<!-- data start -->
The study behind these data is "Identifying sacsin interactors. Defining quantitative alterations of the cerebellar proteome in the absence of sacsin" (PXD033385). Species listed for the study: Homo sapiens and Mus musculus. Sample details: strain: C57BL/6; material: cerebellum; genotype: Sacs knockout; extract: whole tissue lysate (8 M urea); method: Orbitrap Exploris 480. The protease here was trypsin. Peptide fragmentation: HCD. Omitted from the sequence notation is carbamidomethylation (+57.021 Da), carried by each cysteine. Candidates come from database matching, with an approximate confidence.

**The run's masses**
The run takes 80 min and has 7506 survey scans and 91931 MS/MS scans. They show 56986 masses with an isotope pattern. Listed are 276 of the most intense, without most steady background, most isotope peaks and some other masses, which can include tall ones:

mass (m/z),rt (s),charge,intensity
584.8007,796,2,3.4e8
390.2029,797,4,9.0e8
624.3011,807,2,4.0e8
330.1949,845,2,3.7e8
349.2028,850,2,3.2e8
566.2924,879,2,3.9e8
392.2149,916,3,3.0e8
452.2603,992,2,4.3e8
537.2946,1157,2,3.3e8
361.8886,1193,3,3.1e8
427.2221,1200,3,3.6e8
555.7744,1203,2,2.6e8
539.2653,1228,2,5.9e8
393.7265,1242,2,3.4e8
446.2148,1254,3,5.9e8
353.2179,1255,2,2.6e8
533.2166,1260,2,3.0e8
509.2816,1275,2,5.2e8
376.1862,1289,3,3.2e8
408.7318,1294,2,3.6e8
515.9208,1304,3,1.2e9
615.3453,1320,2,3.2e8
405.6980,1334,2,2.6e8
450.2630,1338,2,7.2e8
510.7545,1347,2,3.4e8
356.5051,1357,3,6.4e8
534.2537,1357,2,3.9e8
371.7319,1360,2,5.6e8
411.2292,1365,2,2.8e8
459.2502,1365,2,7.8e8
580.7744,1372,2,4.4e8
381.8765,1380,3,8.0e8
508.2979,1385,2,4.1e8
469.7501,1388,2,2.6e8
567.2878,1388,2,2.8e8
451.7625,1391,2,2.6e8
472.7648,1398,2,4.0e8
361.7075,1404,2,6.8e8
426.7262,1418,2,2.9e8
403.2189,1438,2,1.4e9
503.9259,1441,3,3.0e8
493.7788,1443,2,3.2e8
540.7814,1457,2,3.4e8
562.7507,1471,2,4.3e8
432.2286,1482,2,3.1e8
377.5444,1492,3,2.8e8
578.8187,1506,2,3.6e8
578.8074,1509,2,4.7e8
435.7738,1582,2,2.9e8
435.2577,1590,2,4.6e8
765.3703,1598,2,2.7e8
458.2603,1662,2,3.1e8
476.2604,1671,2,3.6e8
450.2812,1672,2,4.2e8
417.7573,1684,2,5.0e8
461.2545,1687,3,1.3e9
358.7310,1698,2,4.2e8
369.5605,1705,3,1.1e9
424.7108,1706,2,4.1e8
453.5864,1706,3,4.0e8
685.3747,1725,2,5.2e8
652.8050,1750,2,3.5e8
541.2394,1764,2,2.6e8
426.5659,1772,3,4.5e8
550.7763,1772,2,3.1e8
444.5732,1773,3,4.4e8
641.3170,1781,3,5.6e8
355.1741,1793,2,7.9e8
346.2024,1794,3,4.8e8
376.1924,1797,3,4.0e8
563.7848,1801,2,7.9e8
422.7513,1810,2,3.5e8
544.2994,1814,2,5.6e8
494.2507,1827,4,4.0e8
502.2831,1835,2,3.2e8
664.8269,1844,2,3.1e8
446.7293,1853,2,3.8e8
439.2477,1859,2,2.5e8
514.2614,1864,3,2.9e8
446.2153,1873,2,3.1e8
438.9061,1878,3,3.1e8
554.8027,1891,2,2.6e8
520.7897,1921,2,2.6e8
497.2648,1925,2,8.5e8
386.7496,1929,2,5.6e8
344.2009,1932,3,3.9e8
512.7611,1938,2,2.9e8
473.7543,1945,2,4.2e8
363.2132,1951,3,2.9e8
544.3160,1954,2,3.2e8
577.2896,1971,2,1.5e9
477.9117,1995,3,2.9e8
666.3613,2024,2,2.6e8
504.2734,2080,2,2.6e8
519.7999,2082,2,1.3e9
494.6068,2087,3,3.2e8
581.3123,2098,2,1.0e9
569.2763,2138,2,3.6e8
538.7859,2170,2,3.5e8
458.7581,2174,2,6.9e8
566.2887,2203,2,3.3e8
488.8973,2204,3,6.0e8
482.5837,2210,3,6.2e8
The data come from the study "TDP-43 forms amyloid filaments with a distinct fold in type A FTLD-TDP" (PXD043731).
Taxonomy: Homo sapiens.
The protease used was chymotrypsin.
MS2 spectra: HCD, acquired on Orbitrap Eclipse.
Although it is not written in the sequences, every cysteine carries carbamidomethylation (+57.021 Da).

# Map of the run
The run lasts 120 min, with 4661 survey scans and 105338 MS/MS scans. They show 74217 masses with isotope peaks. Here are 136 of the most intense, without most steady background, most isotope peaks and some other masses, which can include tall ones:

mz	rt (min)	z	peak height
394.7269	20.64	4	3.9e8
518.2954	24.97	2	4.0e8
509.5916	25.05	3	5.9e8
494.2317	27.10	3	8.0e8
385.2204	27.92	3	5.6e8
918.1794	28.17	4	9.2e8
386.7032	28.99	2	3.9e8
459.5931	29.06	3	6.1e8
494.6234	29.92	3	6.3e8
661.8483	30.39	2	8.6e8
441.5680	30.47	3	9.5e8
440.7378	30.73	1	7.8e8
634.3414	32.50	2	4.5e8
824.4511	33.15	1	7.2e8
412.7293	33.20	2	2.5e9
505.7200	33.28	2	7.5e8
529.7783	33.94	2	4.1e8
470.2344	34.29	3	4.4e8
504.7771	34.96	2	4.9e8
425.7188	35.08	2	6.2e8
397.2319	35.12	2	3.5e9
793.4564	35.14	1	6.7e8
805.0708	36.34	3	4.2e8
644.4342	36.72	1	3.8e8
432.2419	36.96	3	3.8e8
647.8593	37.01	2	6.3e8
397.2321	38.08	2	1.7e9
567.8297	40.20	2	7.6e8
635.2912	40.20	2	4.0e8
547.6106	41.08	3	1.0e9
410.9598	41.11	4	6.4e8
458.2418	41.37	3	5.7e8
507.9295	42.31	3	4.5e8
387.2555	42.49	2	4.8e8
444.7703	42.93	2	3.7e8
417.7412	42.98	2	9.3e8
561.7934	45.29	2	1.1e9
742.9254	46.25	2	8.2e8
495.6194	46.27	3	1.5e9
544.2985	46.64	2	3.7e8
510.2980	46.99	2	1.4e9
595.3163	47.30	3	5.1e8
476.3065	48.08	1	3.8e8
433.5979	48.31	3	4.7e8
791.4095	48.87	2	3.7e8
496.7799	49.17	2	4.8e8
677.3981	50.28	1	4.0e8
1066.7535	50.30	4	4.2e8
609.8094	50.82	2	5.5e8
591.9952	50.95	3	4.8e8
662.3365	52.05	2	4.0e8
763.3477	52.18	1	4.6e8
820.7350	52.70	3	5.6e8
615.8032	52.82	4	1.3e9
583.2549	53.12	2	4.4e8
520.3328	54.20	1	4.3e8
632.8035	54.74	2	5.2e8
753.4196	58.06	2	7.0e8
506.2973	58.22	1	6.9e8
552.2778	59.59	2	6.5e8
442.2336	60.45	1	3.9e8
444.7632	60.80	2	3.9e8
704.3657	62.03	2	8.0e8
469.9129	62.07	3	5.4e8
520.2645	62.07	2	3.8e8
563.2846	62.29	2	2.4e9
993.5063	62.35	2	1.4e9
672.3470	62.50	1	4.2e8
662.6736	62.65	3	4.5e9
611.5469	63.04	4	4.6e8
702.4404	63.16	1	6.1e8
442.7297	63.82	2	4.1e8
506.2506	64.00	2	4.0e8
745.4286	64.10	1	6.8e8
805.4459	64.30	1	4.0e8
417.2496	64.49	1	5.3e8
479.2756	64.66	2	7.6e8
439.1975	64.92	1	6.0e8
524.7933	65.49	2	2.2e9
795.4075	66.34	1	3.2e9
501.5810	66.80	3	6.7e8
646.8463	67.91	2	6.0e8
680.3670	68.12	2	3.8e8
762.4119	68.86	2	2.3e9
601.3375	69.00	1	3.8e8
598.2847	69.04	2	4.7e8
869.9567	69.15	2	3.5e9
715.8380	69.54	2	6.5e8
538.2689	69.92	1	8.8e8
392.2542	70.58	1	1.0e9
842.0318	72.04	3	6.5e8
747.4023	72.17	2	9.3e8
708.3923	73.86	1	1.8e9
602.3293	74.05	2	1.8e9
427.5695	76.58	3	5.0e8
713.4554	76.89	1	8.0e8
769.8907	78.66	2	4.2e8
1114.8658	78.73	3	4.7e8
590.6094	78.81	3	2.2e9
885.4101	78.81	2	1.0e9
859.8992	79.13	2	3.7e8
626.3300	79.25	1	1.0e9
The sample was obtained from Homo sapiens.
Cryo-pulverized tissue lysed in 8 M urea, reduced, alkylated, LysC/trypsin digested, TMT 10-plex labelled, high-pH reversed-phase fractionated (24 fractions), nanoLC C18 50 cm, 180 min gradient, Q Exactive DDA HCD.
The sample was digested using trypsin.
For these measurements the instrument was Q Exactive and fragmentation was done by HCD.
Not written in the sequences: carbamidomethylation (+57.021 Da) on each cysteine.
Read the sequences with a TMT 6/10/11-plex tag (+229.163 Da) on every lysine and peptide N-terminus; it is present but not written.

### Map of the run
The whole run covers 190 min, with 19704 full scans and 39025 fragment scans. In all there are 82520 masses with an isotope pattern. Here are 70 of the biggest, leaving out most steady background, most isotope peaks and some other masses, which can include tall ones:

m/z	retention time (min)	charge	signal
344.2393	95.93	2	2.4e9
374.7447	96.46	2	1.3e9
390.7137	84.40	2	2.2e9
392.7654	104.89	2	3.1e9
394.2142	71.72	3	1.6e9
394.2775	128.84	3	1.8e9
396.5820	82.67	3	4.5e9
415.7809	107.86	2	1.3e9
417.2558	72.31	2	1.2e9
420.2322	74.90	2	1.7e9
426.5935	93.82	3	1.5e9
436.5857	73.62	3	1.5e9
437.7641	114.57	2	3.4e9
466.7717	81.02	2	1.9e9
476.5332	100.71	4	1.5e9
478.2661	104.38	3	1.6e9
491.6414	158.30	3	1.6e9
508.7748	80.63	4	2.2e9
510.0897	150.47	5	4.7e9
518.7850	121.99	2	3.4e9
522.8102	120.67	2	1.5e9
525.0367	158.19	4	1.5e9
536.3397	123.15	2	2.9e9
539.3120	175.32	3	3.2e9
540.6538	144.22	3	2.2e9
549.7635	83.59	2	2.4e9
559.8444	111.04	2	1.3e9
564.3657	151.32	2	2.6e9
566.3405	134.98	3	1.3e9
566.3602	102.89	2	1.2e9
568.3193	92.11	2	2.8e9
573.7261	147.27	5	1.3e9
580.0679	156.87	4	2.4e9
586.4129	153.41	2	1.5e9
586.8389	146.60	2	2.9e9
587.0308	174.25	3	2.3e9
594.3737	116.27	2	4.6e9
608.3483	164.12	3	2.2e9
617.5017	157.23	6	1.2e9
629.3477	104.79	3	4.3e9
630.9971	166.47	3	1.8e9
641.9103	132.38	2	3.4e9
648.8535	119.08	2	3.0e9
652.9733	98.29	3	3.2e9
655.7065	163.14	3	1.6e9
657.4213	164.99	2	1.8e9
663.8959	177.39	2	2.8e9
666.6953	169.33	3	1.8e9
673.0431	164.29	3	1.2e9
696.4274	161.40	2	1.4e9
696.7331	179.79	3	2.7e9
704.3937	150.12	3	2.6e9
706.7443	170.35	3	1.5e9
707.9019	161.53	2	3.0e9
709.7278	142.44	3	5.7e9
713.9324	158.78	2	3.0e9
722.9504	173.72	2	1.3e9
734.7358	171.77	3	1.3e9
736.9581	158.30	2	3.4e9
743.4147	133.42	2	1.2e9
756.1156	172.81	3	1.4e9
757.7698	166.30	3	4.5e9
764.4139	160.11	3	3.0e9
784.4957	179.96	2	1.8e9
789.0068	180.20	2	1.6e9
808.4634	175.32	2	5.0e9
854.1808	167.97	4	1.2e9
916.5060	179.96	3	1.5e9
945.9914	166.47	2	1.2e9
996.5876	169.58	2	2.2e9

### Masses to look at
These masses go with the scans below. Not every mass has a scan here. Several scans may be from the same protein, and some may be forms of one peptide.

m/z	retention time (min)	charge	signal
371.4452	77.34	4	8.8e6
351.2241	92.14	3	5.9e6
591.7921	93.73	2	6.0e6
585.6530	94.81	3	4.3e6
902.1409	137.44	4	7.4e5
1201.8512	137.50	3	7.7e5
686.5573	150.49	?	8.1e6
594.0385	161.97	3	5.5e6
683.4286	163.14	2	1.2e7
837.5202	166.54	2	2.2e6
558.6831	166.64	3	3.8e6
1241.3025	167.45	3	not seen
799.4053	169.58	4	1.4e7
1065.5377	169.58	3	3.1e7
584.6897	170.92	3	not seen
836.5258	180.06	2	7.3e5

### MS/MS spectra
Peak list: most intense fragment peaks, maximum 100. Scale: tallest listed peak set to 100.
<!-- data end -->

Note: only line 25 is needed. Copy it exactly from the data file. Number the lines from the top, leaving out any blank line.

515.9208,1304,3,1.2e9